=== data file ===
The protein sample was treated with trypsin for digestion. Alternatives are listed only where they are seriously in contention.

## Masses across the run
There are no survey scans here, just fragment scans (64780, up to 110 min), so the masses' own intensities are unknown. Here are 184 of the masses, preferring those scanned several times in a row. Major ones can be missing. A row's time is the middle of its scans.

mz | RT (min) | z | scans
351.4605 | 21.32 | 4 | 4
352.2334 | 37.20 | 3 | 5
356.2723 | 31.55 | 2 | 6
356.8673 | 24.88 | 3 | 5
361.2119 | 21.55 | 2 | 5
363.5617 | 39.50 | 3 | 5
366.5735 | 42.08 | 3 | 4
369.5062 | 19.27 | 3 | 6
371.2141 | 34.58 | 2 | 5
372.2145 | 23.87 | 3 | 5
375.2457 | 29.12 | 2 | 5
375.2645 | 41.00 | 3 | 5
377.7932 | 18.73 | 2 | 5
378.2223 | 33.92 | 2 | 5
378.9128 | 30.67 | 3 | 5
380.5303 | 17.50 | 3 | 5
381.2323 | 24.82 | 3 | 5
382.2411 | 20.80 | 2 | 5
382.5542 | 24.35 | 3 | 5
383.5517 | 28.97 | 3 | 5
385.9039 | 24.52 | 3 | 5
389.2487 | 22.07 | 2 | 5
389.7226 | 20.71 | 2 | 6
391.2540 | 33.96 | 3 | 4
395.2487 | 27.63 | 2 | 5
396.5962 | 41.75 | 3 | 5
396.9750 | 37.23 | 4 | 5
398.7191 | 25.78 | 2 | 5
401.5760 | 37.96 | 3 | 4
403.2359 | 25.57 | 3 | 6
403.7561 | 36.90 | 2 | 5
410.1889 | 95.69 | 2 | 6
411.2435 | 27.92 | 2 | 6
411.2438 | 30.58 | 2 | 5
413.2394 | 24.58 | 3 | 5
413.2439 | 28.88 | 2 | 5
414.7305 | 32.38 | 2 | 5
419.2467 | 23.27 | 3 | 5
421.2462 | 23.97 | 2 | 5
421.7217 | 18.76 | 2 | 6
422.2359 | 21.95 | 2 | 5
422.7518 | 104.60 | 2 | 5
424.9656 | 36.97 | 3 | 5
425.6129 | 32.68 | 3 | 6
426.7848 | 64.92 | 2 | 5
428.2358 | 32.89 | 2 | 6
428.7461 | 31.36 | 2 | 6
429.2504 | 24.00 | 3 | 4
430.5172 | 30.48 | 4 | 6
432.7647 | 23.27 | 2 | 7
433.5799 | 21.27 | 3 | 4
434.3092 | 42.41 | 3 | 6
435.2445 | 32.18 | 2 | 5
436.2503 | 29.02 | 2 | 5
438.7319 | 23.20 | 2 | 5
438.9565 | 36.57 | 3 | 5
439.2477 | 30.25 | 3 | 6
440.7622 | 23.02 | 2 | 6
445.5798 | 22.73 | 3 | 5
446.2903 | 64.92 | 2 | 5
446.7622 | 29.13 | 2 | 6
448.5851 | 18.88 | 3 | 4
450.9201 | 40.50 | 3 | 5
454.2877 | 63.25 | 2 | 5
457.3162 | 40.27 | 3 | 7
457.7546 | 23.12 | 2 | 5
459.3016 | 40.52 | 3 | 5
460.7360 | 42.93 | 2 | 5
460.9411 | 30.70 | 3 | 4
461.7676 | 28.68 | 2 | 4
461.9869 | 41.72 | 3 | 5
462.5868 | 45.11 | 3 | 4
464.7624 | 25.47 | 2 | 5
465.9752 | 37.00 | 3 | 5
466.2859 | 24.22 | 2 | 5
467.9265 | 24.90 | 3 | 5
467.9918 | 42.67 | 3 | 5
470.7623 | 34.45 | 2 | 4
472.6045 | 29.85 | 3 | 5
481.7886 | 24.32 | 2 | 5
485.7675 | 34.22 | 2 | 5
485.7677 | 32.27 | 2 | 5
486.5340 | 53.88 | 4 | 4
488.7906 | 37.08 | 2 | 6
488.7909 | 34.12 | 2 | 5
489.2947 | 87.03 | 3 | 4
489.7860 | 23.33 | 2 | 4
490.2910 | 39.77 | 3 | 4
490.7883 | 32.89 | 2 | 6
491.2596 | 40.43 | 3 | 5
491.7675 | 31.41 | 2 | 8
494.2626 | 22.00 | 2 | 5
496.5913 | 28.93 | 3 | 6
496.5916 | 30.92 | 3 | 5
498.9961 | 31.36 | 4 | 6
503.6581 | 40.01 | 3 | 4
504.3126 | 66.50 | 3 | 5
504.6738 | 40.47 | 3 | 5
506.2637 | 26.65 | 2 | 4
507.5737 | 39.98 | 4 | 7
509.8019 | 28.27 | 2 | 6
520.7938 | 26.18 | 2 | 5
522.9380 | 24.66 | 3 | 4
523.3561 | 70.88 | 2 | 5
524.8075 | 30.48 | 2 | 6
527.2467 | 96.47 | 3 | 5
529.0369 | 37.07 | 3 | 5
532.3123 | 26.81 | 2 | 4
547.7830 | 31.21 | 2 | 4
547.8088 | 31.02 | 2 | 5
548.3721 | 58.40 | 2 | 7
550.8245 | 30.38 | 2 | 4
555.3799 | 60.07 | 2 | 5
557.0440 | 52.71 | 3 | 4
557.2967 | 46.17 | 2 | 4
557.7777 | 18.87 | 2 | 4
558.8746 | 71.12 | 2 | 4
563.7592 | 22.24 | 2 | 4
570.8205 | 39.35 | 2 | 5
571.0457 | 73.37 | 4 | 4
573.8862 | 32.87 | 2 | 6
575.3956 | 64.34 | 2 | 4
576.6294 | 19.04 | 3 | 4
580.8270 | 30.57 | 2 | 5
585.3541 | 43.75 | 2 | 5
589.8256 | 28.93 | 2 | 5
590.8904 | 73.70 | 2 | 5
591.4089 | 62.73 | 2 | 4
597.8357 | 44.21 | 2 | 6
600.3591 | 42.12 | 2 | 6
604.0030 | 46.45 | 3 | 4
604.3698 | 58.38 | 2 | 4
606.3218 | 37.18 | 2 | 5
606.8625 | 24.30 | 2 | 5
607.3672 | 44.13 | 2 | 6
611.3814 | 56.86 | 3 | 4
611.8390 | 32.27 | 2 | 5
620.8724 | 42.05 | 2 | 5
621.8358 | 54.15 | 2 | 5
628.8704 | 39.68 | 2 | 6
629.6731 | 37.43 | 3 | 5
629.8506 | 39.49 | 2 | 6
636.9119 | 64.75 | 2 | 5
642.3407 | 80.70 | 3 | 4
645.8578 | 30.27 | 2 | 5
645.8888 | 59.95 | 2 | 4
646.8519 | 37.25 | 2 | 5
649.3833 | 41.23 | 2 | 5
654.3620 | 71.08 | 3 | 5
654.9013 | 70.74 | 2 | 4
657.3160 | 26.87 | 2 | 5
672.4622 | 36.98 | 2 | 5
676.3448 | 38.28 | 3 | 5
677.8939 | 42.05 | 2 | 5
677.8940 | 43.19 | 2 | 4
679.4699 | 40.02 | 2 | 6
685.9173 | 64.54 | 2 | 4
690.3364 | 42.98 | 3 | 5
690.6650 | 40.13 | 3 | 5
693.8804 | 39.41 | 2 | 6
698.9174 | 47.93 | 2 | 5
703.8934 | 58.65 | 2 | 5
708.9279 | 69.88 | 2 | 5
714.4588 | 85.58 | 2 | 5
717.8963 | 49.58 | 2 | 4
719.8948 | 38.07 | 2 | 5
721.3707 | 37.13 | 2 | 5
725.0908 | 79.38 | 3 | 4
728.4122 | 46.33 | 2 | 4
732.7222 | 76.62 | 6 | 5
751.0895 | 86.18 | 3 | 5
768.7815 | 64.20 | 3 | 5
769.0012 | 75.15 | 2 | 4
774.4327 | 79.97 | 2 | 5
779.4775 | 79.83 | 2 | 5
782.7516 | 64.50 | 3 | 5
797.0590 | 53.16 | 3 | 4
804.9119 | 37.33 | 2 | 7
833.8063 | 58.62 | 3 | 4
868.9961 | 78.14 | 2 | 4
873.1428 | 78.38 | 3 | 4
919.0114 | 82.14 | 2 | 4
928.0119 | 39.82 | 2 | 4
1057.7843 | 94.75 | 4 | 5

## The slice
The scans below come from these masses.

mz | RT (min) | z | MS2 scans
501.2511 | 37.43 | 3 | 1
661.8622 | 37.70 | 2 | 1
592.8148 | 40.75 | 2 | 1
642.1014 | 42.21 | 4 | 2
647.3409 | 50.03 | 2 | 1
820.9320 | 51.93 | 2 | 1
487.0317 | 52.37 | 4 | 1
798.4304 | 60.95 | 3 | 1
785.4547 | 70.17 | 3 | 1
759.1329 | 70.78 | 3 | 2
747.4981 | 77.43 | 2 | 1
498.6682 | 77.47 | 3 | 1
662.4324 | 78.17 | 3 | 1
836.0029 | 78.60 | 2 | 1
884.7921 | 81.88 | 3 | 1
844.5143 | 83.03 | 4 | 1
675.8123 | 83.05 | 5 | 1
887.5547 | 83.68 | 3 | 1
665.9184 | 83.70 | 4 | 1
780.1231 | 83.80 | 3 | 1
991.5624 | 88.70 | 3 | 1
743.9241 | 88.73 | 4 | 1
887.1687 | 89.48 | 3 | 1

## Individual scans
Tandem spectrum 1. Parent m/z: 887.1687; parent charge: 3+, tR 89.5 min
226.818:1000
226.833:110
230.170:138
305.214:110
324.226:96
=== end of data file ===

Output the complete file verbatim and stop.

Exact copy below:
The protein sample was treated with trypsin for digestion. Alternatives are listed only where they are seriously in contention.

## Masses across the run
There are no survey scans here, just fragment scans (64780, up to 110 min), so the masses' own intensities are unknown. Here are 184 of the masses, preferring those scanned several times in a row. Major ones can be missing. A row's time is the middle of its scans.

mz | RT (min) | z | scans
351.4605 | 21.32 | 4 | 4
352.2334 | 37.20 | 3 | 5
356.2723 | 31.55 | 2 | 6
356.8673 | 24.88 | 3 | 5
361.2119 | 21.55 | 2 | 5
363.5617 | 39.50 | 3 | 5
366.5735 | 42.08 | 3 | 4
369.5062 | 19.27 | 3 | 6
371.2141 | 34.58 | 2 | 5
372.2145 | 23.87 | 3 | 5
375.2457 | 29.12 | 2 | 5
375.2645 | 41.00 | 3 | 5
377.7932 | 18.73 | 2 | 5
378.2223 | 33.92 | 2 | 5
378.9128 | 30.67 | 3 | 5
380.5303 | 17.50 | 3 | 5
381.2323 | 24.82 | 3 | 5
382.2411 | 20.80 | 2 | 5
382.5542 | 24.35 | 3 | 5
383.5517 | 28.97 | 3 | 5
385.9039 | 24.52 | 3 | 5
389.2487 | 22.07 | 2 | 5
389.7226 | 20.71 | 2 | 6
391.2540 | 33.96 | 3 | 4
395.2487 | 27.63 | 2 | 5
396.5962 | 41.75 | 3 | 5
396.9750 | 37.23 | 4 | 5
398.7191 | 25.78 | 2 | 5
401.5760 | 37.96 | 3 | 4
403.2359 | 25.57 | 3 | 6
403.7561 | 36.90 | 2 | 5
410.1889 | 95.69 | 2 | 6
411.2435 | 27.92 | 2 | 6
411.2438 | 30.58 | 2 | 5
413.2394 | 24.58 | 3 | 5
413.2439 | 28.88 | 2 | 5
414.7305 | 32.38 | 2 | 5
419.2467 | 23.27 | 3 | 5
421.2462 | 23.97 | 2 | 5
421.7217 | 18.76 | 2 | 6
422.2359 | 21.95 | 2 | 5
422.7518 | 104.60 | 2 | 5
424.9656 | 36.97 | 3 | 5
425.6129 | 32.68 | 3 | 6
426.7848 | 64.92 | 2 | 5
428.2358 | 32.89 | 2 | 6
428.7461 | 31.36 | 2 | 6
429.2504 | 24.00 | 3 | 4
430.5172 | 30.48 | 4 | 6
432.7647 | 23.27 | 2 | 7
433.5799 | 21.27 | 3 | 4
434.3092 | 42.41 | 3 | 6
435.2445 | 32.18 | 2 | 5
436.2503 | 29.02 | 2 | 5
438.7319 | 23.20 | 2 | 5
438.9565 | 36.57 | 3 | 5
439.2477 | 30.25 | 3 | 6
440.7622 | 23.02 | 2 | 6
445.5798 | 22.73 | 3 | 5
446.2903 | 64.92 | 2 | 5
446.7622 | 29.13 | 2 | 6
448.5851 | 18.88 | 3 | 4
450.9201 | 40.50 | 3 | 5
454.2877 | 63.25 | 2 | 5
457.3162 | 40.27 | 3 | 7
457.7546 | 23.12 | 2 | 5
459.3016 | 40.52 | 3 | 5
460.7360 | 42.93 | 2 | 5
460.9411 | 30.70 | 3 | 4
461.7676 | 28.68 | 2 | 4
461.9869 | 41.72 | 3 | 5
462.5868 | 45.11 | 3 | 4
464.7624 | 25.47 | 2 | 5
465.9752 | 37.00 | 3 | 5
466.2859 | 24.22 | 2 | 5
467.9265 | 24.90 | 3 | 5
467.9918 | 42.67 | 3 | 5
470.7623 | 34.45 | 2 | 4
472.6045 | 29.85 | 3 | 5
481.7886 | 24.32 | 2 | 5
485.7675 | 34.22 | 2 | 5
485.7677 | 32.27 | 2 | 5
486.5340 | 53.88 | 4 | 4
488.7906 | 37.08 | 2 | 6
488.7909 | 34.12 | 2 | 5
489.2947 | 87.03 | 3 | 4
489.7860 | 23.33 | 2 | 4
490.2910 | 39.77 | 3 | 4
490.7883 | 32.89 | 2 | 6
491.2596 | 40.43 | 3 | 5
491.7675 | 31.41 | 2 | 8
494.2626 | 22.00 | 2 | 5
496.5913 | 28.93 | 3 | 6
496.5916 | 30.92 | 3 | 5
498.9961 | 31.36 | 4 | 6
503.6581 | 40.01 | 3 | 4
504.3126 | 66.50 | 3 | 5
504.6738 | 40.47 | 3 | 5
506.2637 | 26.65 | 2 | 4
507.5737 | 39.98 | 4 | 7
509.8019 | 28.27 | 2 | 6
520.7938 | 26.18 | 2 | 5
522.9380 | 24.66 | 3 | 4
523.3561 | 70.88 | 2 | 5
524.8075 | 30.48 | 2 | 6
527.2467 | 96.47 | 3 | 5
529.0369 | 37.07 | 3 | 5
532.3123 | 26.81 | 2 | 4
547.7830 | 31.21 | 2 | 4
547.8088 | 31.02 | 2 | 5
548.3721 | 58.40 | 2 | 7
550.8245 | 30.38 | 2 | 4
555.3799 | 60.07 | 2 | 5
557.0440 | 52.71 | 3 | 4
557.2967 | 46.17 | 2 | 4
557.7777 | 18.87 | 2 | 4
558.8746 | 71.12 | 2 | 4
563.7592 | 22.24 | 2 | 4
570.8205 | 39.35 | 2 | 5
571.0457 | 73.37 | 4 | 4
573.8862 | 32.87 | 2 | 6
575.3956 | 64.34 | 2 | 4
576.6294 | 19.04 | 3 | 4
580.8270 | 30.57 | 2 | 5
585.3541 | 43.75 | 2 | 5
589.8256 | 28.93 | 2 | 5
590.8904 | 73.70 | 2 | 5
591.4089 | 62.73 | 2 | 4
597.8357 | 44.21 | 2 | 6
600.3591 | 42.12 | 2 | 6
604.0030 | 46.45 | 3 | 4
604.3698 | 58.38 | 2 | 4
606.3218 | 37.18 | 2 | 5
606.8625 | 24.30 | 2 | 5
607.3672 | 44.13 | 2 | 6
611.3814 | 56.86 | 3 | 4
611.8390 | 32.27 | 2 | 5
620.8724 | 42.05 | 2 | 5
621.8358 | 54.15 | 2 | 5
628.8704 | 39.68 | 2 | 6
629.6731 | 37.43 | 3 | 5
629.8506 | 39.49 | 2 | 6
636.9119 | 64.75 | 2 | 5
642.3407 | 80.70 | 3 | 4
645.8578 | 30.27 | 2 | 5
645.8888 | 59.95 | 2 | 4
646.8519 | 37.25 | 2 | 5
649.3833 | 41.23 | 2 | 5
654.3620 | 71.08 | 3 | 5
654.9013 | 70.74 | 2 | 4
657.3160 | 26.87 | 2 | 5
672.4622 | 36.98 | 2 | 5
676.3448 | 38.28 | 3 | 5
677.8939 | 42.05 | 2 | 5
677.8940 | 43.19 | 2 | 4
679.4699 | 40.02 | 2 | 6
685.9173 | 64.54 | 2 | 4
690.3364 | 42.98 | 3 | 5
690.6650 | 40.13 | 3 | 5
693.8804 | 39.41 | 2 | 6
698.9174 | 47.93 | 2 | 5
703.8934 | 58.65 | 2 | 5
708.9279 | 69.88 | 2 | 5
714.4588 | 85.58 | 2 | 5
717.8963 | 49.58 | 2 | 4
719.8948 | 38.07 | 2 | 5
721.3707 | 37.13 | 2 | 5
725.0908 | 79.38 | 3 | 4
728.4122 | 46.33 | 2 | 4
732.7222 | 76.62 | 6 | 5
751.0895 | 86.18 | 3 | 5
768.7815 | 64.20 | 3 | 5
769.0012 | 75.15 | 2 | 4
774.4327 | 79.97 | 2 | 5
779.4775 | 79.83 | 2 | 5
782.7516 | 64.50 | 3 | 5
797.0590 | 53.16 | 3 | 4
804.9119 | 37.33 | 2 | 7
833.8063 | 58.62 | 3 | 4
868.9961 | 78.14 | 2 | 4
873.1428 | 78.38 | 3 | 4
919.0114 | 82.14 | 2 | 4
928.0119 | 39.82 | 2 | 4
1057.7843 | 94.75 | 4 | 5

## The slice
The scans below come from these masses.

mz | RT (min) | z | MS2 scans
501.2511 | 37.43 | 3 | 1
661.8622 | 37.70 | 2 | 1
592.8148 | 40.75 | 2 | 1
642.1014 | 42.21 | 4 | 2
647.3409 | 50.03 | 2 | 1
820.9320 | 51.93 | 2 | 1
487.0317 | 52.37 | 4 | 1
798.4304 | 60.95 | 3 | 1
785.4547 | 70.17 | 3 | 1
759.1329 | 70.78 | 3 | 2
747.4981 | 77.43 | 2 | 1
498.6682 | 77.47 | 3 | 1
662.4324 | 78.17 | 3 | 1
836.0029 | 78.60 | 2 | 1
884.7921 | 81.88 | 3 | 1
844.5143 | 83.03 | 4 | 1
675.8123 | 83.05 | 5 | 1
887.5547 | 83.68 | 3 | 1
665.9184 | 83.70 | 4 | 1
780.1231 | 83.80 | 3 | 1
991.5624 | 88.70 | 3 | 1
743.9241 | 88.73 | 4 | 1
887.1687 | 89.48 | 3 | 1

## Individual scans
Tandem spectrum 1. Parent m/z: 887.1687; parent charge: 3+, tR 89.5 min
226.818:1000
226.833:110
230.170:138
305.214:110
324.226:96